From a simple DNA swab taken from fang marks on people bitten by snakes, the species of the biting snake can be identified 100 percent of the time. An international research team has developed the technique in a first-of-its-kind clinical study, suggests data presented today at the American Society of Tropical Medicine and Hygiene's (ASTMH) Annual Meeting.
The study, conducted at three medical facilities in Nepal, found that if snake DNA could be isolated from the bite wound, the test identified the species of snake responsible every time.
"These findings represent a significant step toward improving care for patients in areas of the world where snakebites constitute a massive but neglected health risk," said François Chappuis, MD, PhD, chief of the division of tropical and humanitarian medicine at Geneva University Hospitals, Switzerland, who directed the study and presented the results. "This DNA test may hasten more effective bedside diagnostics for snakebite victims, giving them a better chance of surviving and making a full recovery."
Bites from venomous snakes are common in many parts of the world and an especially serious unresolved health problem to millions of people living in South and Southeast Asia, as well as Africa and Latin America. Although there are no reliable numbers at the global scale, a study published in 2008 estimated at least 421,000 cases of envenomation and up to 94,000 deaths occur worldwide from snakebite each year. However, experts warn that these figures may underestimate the real problem, which is believed to affect several million people bitten by venomous snakes annually and hundreds of thousands who die or survive disabled, suffering from amputation or deformed limbs as a result of unavailable or delayed treatment. In some villages of the study area of southeast Nepal reported today, a community-based survey in 2002 revealed an estimated 1,162 snakebites and 162 snakebite deaths per 100,000 people per year, one of the highest rates ever reported. Likewise, a recent survey of more than one million deaths in India, published in the journal PLoS Neglected Tropical Diseases in 2011, found that 46,000 people die every year in India from snakebites. This figure is about 20 times the official death toll recorded in Indian hospitals, most likely because less than one in four fatal snakebite cases had received any hospital treatment, the study revealed.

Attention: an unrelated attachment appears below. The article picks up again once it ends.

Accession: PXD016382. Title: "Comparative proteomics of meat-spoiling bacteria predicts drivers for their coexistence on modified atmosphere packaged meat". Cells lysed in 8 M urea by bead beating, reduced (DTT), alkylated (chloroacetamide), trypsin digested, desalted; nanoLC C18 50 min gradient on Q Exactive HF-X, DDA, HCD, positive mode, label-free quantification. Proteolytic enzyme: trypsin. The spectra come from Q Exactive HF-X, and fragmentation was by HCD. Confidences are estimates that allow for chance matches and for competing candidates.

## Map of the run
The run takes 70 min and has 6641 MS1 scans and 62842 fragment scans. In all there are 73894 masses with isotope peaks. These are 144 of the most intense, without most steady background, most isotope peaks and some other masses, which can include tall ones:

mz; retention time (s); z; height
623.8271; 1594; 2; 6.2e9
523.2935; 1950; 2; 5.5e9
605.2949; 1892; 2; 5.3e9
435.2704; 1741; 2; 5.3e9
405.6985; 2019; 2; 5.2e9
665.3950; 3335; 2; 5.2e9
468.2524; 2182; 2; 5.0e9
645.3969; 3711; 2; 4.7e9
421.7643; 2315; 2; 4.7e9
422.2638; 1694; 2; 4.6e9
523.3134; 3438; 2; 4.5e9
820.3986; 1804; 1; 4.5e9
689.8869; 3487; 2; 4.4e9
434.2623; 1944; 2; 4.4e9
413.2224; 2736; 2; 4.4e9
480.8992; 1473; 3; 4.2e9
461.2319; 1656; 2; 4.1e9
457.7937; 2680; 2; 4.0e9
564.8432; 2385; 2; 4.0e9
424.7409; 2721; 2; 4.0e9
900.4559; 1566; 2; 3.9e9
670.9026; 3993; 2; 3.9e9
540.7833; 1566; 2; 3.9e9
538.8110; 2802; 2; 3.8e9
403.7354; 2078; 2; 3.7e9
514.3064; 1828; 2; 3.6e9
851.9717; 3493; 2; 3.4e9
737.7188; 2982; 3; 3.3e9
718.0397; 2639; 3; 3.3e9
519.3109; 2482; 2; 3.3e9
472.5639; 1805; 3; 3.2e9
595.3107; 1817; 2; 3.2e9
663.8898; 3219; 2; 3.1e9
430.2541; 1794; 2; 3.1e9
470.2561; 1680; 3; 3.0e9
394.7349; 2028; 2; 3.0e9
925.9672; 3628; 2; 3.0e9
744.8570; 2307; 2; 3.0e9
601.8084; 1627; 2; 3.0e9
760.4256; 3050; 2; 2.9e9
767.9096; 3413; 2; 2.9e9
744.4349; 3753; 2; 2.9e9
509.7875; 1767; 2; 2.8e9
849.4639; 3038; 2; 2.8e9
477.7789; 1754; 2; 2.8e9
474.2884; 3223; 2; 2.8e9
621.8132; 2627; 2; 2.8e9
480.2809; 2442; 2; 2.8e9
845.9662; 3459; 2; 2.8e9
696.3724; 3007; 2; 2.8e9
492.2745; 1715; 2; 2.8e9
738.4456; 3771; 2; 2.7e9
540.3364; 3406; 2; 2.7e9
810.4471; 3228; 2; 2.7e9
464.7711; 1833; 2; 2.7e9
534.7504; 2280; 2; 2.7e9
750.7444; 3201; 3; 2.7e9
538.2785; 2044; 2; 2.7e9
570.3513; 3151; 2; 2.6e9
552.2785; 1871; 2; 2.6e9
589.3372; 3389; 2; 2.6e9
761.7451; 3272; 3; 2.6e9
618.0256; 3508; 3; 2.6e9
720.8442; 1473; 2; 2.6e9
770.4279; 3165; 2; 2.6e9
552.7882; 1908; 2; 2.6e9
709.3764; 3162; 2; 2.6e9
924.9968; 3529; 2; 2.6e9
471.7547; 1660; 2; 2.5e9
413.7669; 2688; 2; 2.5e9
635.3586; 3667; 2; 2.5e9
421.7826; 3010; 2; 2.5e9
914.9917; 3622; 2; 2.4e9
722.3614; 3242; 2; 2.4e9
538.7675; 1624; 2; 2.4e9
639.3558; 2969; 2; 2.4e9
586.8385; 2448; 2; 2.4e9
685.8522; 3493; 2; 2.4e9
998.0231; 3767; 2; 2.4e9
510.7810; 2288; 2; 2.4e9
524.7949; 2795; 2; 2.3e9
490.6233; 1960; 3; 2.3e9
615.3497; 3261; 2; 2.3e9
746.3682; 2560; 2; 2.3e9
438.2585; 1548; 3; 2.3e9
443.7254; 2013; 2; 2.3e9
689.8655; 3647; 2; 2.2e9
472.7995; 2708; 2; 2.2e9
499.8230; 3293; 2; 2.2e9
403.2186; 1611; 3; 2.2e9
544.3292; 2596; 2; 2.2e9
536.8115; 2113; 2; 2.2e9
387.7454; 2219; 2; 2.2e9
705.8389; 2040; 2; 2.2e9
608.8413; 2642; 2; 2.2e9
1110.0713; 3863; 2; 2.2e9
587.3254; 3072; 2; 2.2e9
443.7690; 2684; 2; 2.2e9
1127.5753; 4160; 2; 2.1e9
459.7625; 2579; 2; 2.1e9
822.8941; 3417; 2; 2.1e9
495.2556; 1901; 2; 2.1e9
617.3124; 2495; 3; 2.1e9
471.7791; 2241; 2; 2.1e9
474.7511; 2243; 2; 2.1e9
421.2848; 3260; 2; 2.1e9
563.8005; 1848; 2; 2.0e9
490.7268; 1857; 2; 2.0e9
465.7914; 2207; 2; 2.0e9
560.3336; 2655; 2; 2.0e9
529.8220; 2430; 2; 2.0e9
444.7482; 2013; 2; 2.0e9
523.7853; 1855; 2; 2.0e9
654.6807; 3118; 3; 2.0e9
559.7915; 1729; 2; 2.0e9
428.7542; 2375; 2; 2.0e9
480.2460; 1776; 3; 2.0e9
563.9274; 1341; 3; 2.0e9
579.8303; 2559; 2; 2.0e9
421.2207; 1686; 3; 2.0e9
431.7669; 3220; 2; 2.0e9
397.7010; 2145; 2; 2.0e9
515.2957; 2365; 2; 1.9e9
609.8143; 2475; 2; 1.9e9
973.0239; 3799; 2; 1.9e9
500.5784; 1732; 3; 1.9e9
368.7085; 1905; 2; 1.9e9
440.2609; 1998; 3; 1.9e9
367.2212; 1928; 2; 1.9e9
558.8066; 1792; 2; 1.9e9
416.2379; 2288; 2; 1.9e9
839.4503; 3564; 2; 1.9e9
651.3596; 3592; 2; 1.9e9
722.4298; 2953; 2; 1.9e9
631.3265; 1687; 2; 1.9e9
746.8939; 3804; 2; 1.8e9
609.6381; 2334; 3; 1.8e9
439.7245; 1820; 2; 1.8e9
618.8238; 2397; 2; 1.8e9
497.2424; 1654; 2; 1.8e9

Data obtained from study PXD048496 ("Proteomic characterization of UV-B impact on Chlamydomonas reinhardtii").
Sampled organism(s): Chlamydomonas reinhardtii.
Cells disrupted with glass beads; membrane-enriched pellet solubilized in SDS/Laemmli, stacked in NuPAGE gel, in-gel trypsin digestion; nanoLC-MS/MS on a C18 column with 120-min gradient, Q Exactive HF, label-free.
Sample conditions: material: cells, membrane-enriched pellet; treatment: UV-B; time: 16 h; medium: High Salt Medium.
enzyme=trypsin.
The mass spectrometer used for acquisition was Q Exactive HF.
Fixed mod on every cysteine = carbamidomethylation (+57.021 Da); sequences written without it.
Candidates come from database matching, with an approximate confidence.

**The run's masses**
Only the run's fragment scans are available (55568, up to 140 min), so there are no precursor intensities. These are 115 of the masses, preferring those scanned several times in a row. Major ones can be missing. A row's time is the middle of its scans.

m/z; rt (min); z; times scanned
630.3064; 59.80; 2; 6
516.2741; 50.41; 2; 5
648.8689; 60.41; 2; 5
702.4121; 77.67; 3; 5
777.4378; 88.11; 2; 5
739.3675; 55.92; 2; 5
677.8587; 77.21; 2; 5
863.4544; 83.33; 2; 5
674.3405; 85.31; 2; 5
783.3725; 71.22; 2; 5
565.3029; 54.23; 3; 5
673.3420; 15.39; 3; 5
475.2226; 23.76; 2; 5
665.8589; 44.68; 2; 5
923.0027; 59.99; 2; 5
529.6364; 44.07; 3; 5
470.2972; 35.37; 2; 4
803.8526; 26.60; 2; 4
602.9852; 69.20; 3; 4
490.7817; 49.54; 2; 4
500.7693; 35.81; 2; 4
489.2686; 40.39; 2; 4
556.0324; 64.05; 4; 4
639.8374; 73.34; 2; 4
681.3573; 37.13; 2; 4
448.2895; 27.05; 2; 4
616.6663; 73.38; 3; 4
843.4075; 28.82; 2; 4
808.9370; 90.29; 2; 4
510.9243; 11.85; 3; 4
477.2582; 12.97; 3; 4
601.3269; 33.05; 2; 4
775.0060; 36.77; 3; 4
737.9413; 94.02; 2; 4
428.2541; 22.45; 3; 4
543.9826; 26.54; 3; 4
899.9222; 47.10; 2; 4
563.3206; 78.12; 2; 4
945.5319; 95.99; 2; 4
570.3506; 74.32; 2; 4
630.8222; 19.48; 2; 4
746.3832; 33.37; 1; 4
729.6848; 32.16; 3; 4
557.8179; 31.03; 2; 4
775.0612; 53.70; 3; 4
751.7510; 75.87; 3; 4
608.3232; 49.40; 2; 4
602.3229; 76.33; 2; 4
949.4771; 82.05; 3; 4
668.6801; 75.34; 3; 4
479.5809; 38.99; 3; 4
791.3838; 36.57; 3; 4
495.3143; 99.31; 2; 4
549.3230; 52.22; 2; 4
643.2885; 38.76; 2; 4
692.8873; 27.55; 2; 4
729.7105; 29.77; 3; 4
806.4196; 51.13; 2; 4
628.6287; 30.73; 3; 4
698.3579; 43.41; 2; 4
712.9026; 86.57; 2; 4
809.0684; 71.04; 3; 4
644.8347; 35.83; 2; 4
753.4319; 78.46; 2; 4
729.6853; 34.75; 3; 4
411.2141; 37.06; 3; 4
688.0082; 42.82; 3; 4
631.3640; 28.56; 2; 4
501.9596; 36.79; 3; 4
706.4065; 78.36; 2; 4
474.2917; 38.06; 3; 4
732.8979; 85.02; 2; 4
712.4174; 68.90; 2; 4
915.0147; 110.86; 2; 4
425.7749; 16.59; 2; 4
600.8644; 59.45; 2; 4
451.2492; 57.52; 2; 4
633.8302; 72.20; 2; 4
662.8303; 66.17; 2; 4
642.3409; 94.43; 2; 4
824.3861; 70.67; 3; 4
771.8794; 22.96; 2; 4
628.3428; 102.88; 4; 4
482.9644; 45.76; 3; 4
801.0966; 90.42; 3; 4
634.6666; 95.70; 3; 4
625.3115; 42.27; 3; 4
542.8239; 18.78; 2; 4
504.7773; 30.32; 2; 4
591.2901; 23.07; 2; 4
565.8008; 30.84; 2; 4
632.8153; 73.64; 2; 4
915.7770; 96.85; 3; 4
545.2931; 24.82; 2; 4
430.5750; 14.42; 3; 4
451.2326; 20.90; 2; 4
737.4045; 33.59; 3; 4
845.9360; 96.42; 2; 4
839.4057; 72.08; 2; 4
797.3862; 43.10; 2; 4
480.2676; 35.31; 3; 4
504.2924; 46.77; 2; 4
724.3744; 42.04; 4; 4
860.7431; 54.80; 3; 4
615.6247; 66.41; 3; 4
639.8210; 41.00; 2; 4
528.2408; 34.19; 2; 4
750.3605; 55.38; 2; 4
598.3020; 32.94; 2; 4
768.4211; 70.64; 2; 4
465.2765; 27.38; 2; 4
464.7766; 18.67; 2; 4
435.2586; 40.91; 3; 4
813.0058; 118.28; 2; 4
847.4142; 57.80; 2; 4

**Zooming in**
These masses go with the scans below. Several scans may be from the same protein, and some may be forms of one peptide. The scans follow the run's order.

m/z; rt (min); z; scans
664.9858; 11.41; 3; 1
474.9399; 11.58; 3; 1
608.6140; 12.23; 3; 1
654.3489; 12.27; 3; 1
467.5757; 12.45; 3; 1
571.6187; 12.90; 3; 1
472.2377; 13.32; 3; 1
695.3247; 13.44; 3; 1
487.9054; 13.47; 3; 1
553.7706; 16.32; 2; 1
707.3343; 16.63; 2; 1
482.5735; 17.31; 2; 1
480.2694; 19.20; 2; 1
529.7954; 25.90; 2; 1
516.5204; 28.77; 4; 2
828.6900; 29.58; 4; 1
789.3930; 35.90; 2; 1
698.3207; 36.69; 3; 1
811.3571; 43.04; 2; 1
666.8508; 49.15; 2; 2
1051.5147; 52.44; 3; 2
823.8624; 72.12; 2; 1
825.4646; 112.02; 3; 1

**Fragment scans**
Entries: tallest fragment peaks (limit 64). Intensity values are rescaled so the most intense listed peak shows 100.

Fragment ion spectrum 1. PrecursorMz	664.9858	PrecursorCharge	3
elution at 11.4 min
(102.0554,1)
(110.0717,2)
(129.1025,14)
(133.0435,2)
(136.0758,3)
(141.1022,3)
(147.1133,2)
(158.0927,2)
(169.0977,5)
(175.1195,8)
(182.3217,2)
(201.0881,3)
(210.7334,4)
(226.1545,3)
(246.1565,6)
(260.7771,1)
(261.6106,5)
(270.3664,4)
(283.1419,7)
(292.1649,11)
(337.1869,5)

"People bitten by snakes in South Asia often do not seek treatment at a medical facility, and if they do, the vast majority don't take the snake to clinics, although it is often killed, and can't identify the species that bit them," Chappuis said. "Yet knowing the species of snake is critical to determining the best course of treatment."